The new PowerBooks are wrapped in tough, scratch-resistant aluminum instead of the trademark titanium. The metal skin on both of the new machines is not a cosmetic veneer; it is the chassis. These are not fragile plastic boxes that can't take the rigors of the road. These are sturdy machines that I wedge into overstuffed carry-on bags without concern. I found the 12-inch PowerBook less impressive than I had hoped, with one exception: The keyboard is an absolute dream. I have never typed on anything so comfortable and quiet. The rest of the machine is a mixed bag. The 12-inch LCD is not up to Apple's high standards. I put the 12-inch PowerBook next to a new compact PC notebook, the Fujitsu LifeBook S2000, which has a 13.3-inch display. The LifeBook's screen is bright and contrasty. Next to it, the 12-inch PowerBook's display looks washed out and unevenly lit.

Another surprise with the little PowerBook is heat. Apple had to cram a lot of components into a tiny space, including an optional slot-loading DVD burner. There isn't much room for the heat to dissipate. In addition to radiating down, as all notebooks do, the 12-inch PowerBook's heat radiates up. The left side of the palm rest gets hot after a long period of continuous use. Apple might argue that this machine isn't built for continuous use, so it won’t get hot during normal use. Flip it open, take a few notes and put it back to sleep. But watch any PowerBook user --they never turn their machines off. When they're not working on them, they play and explore. There are endless nooks and crannies in OS X that even nongeeks are moved to discover. All Macs should be built for constant use.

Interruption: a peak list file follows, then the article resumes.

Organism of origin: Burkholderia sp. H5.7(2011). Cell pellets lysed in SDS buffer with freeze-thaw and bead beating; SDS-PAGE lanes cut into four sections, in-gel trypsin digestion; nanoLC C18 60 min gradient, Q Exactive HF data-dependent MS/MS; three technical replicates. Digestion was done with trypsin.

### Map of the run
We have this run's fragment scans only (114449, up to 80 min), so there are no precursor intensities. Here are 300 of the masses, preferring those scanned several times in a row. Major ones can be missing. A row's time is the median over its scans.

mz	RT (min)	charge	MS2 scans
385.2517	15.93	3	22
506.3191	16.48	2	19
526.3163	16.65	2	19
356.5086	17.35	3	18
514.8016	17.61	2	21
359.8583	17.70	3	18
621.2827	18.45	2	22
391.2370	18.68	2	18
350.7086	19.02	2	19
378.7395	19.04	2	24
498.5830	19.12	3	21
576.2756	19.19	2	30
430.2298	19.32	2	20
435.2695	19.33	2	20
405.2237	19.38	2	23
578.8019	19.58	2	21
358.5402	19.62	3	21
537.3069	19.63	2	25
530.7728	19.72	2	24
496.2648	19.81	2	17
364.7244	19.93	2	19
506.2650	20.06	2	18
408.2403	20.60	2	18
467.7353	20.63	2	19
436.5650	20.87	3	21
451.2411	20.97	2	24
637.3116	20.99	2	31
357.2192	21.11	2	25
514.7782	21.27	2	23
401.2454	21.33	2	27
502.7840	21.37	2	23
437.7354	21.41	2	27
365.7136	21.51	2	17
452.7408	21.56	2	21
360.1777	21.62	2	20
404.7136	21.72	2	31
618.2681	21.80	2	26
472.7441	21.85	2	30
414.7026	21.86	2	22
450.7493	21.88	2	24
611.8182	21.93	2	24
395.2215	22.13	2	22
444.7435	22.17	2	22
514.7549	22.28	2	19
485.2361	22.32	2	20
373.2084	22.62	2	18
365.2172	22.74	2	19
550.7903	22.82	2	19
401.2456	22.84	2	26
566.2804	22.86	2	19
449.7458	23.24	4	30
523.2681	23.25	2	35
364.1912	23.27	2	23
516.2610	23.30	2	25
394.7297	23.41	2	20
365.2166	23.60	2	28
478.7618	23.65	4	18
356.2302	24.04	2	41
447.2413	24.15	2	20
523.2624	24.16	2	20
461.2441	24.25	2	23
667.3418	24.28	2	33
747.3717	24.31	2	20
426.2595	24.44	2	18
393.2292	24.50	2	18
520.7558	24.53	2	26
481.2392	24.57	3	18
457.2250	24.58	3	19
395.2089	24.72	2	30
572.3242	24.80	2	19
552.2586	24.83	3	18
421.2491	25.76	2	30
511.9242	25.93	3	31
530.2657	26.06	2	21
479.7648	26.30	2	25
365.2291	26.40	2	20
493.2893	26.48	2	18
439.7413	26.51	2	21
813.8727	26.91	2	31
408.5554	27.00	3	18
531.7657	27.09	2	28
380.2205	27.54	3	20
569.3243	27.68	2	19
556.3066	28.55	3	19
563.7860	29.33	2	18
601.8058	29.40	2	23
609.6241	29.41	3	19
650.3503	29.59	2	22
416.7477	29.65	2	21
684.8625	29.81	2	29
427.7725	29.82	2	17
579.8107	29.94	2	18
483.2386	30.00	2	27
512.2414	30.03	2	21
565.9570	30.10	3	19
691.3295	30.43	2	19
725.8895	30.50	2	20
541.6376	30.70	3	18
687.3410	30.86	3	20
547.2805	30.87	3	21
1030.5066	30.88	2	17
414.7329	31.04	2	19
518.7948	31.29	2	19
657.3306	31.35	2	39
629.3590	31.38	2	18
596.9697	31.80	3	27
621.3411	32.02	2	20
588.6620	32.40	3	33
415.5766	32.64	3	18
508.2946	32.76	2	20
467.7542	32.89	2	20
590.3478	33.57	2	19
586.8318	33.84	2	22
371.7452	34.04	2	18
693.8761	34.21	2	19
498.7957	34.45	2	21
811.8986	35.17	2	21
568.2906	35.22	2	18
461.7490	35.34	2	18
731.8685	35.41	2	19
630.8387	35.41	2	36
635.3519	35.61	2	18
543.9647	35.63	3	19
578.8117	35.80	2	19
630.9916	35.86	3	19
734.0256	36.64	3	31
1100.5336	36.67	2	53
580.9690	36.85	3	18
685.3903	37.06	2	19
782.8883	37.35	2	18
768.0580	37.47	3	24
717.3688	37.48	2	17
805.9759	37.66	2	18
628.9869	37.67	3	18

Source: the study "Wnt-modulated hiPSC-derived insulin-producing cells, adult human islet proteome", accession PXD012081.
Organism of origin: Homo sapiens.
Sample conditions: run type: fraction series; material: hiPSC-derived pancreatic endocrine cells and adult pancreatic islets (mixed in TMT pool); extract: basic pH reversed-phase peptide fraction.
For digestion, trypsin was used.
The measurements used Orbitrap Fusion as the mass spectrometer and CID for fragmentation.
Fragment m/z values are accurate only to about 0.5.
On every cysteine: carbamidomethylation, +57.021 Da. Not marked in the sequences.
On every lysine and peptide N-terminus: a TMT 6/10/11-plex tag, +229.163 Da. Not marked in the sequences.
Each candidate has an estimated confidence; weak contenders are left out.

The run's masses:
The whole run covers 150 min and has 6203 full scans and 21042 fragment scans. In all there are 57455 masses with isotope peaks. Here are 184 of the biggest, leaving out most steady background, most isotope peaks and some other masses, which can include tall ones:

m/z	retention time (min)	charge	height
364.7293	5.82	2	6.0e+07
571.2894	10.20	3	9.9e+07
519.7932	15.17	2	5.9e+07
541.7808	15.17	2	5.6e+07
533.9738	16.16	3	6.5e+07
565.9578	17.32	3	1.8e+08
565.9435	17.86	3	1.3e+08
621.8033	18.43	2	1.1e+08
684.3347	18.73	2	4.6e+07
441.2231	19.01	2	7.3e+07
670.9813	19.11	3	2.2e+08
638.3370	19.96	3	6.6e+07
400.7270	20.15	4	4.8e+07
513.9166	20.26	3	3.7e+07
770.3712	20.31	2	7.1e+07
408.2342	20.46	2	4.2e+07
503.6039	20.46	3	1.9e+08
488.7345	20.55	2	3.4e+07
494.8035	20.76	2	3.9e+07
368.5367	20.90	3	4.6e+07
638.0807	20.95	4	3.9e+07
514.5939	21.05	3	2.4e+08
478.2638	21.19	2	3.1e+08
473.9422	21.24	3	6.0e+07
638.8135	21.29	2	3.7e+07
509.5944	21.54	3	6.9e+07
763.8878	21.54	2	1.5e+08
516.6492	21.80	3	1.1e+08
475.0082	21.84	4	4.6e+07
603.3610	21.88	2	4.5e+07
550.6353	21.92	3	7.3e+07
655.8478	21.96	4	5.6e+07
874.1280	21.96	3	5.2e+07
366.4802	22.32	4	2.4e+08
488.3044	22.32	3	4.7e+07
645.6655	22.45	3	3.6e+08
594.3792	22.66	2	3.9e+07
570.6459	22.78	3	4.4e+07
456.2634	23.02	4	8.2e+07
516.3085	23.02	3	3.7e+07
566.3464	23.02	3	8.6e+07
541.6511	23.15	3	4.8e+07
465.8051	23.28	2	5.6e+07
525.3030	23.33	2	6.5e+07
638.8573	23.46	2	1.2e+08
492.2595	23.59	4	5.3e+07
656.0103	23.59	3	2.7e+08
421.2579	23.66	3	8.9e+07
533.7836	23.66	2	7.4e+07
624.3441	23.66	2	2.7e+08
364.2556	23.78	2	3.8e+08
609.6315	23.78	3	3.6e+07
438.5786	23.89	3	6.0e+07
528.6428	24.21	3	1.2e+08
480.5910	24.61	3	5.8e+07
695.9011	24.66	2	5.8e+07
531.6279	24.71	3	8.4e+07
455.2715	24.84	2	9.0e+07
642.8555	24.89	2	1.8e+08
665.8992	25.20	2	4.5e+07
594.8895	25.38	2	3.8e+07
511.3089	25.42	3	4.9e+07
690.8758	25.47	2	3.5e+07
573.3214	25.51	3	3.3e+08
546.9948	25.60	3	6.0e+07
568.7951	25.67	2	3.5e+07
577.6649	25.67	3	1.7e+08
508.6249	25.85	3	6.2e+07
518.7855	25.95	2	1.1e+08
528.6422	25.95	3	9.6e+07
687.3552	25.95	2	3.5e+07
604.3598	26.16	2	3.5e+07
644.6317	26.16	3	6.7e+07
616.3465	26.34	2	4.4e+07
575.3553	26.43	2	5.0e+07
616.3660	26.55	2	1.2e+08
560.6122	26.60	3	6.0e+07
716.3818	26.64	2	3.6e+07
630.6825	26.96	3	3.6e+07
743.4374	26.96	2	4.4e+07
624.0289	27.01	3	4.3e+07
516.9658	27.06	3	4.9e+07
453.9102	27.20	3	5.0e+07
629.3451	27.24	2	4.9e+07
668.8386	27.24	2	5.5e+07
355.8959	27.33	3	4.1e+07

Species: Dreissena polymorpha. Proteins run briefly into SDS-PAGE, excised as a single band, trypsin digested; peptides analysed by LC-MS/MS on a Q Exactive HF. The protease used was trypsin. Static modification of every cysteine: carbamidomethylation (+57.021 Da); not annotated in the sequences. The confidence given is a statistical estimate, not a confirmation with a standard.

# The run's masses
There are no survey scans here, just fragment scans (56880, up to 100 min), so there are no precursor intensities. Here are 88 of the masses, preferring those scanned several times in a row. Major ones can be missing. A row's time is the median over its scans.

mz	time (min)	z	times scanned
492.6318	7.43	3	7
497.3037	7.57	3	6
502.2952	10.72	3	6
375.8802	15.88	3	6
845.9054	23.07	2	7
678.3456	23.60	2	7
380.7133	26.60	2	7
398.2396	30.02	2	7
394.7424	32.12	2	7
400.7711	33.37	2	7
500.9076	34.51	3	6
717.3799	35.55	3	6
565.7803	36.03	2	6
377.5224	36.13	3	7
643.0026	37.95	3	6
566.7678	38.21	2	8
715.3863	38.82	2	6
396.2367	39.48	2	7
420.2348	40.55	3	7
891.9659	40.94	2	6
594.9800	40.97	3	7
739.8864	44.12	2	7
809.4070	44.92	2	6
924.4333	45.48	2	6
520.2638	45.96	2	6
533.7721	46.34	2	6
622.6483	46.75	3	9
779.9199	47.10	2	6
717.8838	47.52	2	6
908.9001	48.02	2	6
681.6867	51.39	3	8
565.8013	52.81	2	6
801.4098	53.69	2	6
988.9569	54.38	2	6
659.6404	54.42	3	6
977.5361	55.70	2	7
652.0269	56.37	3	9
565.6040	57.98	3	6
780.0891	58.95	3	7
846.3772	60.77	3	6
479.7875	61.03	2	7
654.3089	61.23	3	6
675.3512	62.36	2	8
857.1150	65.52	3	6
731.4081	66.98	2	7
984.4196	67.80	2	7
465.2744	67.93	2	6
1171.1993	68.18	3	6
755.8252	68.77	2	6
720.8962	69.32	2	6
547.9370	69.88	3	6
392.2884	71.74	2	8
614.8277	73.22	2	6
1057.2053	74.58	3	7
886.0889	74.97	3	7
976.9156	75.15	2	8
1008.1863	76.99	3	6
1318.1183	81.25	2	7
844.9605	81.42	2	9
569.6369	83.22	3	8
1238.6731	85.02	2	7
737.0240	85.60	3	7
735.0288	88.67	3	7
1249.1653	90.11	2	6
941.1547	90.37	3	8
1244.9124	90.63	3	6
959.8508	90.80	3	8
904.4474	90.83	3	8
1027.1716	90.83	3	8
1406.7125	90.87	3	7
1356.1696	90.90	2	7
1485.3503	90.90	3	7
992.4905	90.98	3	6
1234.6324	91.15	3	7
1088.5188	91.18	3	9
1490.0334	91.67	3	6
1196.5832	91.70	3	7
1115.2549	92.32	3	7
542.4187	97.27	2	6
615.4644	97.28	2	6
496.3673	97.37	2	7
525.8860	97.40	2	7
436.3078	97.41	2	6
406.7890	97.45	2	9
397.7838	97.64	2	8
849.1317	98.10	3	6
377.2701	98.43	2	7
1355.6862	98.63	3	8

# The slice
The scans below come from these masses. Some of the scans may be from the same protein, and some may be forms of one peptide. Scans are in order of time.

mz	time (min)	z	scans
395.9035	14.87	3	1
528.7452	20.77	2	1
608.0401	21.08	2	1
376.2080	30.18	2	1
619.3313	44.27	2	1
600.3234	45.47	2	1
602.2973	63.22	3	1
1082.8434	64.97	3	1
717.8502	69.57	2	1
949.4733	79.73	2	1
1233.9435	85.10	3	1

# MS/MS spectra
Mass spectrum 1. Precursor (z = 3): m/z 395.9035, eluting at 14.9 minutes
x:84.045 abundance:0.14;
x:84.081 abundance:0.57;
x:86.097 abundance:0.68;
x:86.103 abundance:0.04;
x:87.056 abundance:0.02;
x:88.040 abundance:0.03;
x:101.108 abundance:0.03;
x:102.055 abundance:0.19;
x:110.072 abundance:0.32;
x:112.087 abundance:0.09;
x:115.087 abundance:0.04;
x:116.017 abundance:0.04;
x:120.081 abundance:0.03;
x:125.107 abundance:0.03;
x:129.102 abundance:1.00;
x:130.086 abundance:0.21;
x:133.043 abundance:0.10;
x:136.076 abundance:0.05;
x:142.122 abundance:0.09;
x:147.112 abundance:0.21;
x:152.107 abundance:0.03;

If the 12-inch PowerBook is proof that even Apple can’t overcome all design challenges, the larger PowerBook is a study in successful customer-focused design. Every one of its new features is something top-end business and creative notebook users would ask vendors to give them. The display is big enough to use instead of a desktop monitor. The Gigabit Ethernet and FireWire 800 ports enable extremely fast connections to local resources when users are in the office. AirPort Extreme provides a turbocharged wireless connection inside the building, full Wi-Fi compatibility for public wireless networks, and Bluetooth for Internet access and data transfer from mobile devices.

The 17-inch PowerBook’s keyboard legends light from underneath in the dark. It turns on automatically when the room is dark. It sounds like a gimmick until you take note of how often the light comes on. I habitually tipped my 15-inch PowerBook’s display down to shine on the keys in low light. When the keyboard lights up, the display dims, both for the sake of your eyes and out of consideration for the people sitting near you in that darkened meeting room. It is a small detail. It meshes with some dozens of other little details that Apple designed into its hardware and software just to make computers more useful.

I’m looking forward to the Worldwide Developer’s Conference in June, where the next major crop of Apple technologies is expected to debut. Tracking the innovation coming from this dead, irrelevant company is wearing me out.

If Apple is dead, it’s the most productive corpse I’ve ever seen.

Copyright © 2003 IDG Communications, Inc.

How to choose a low-code development platform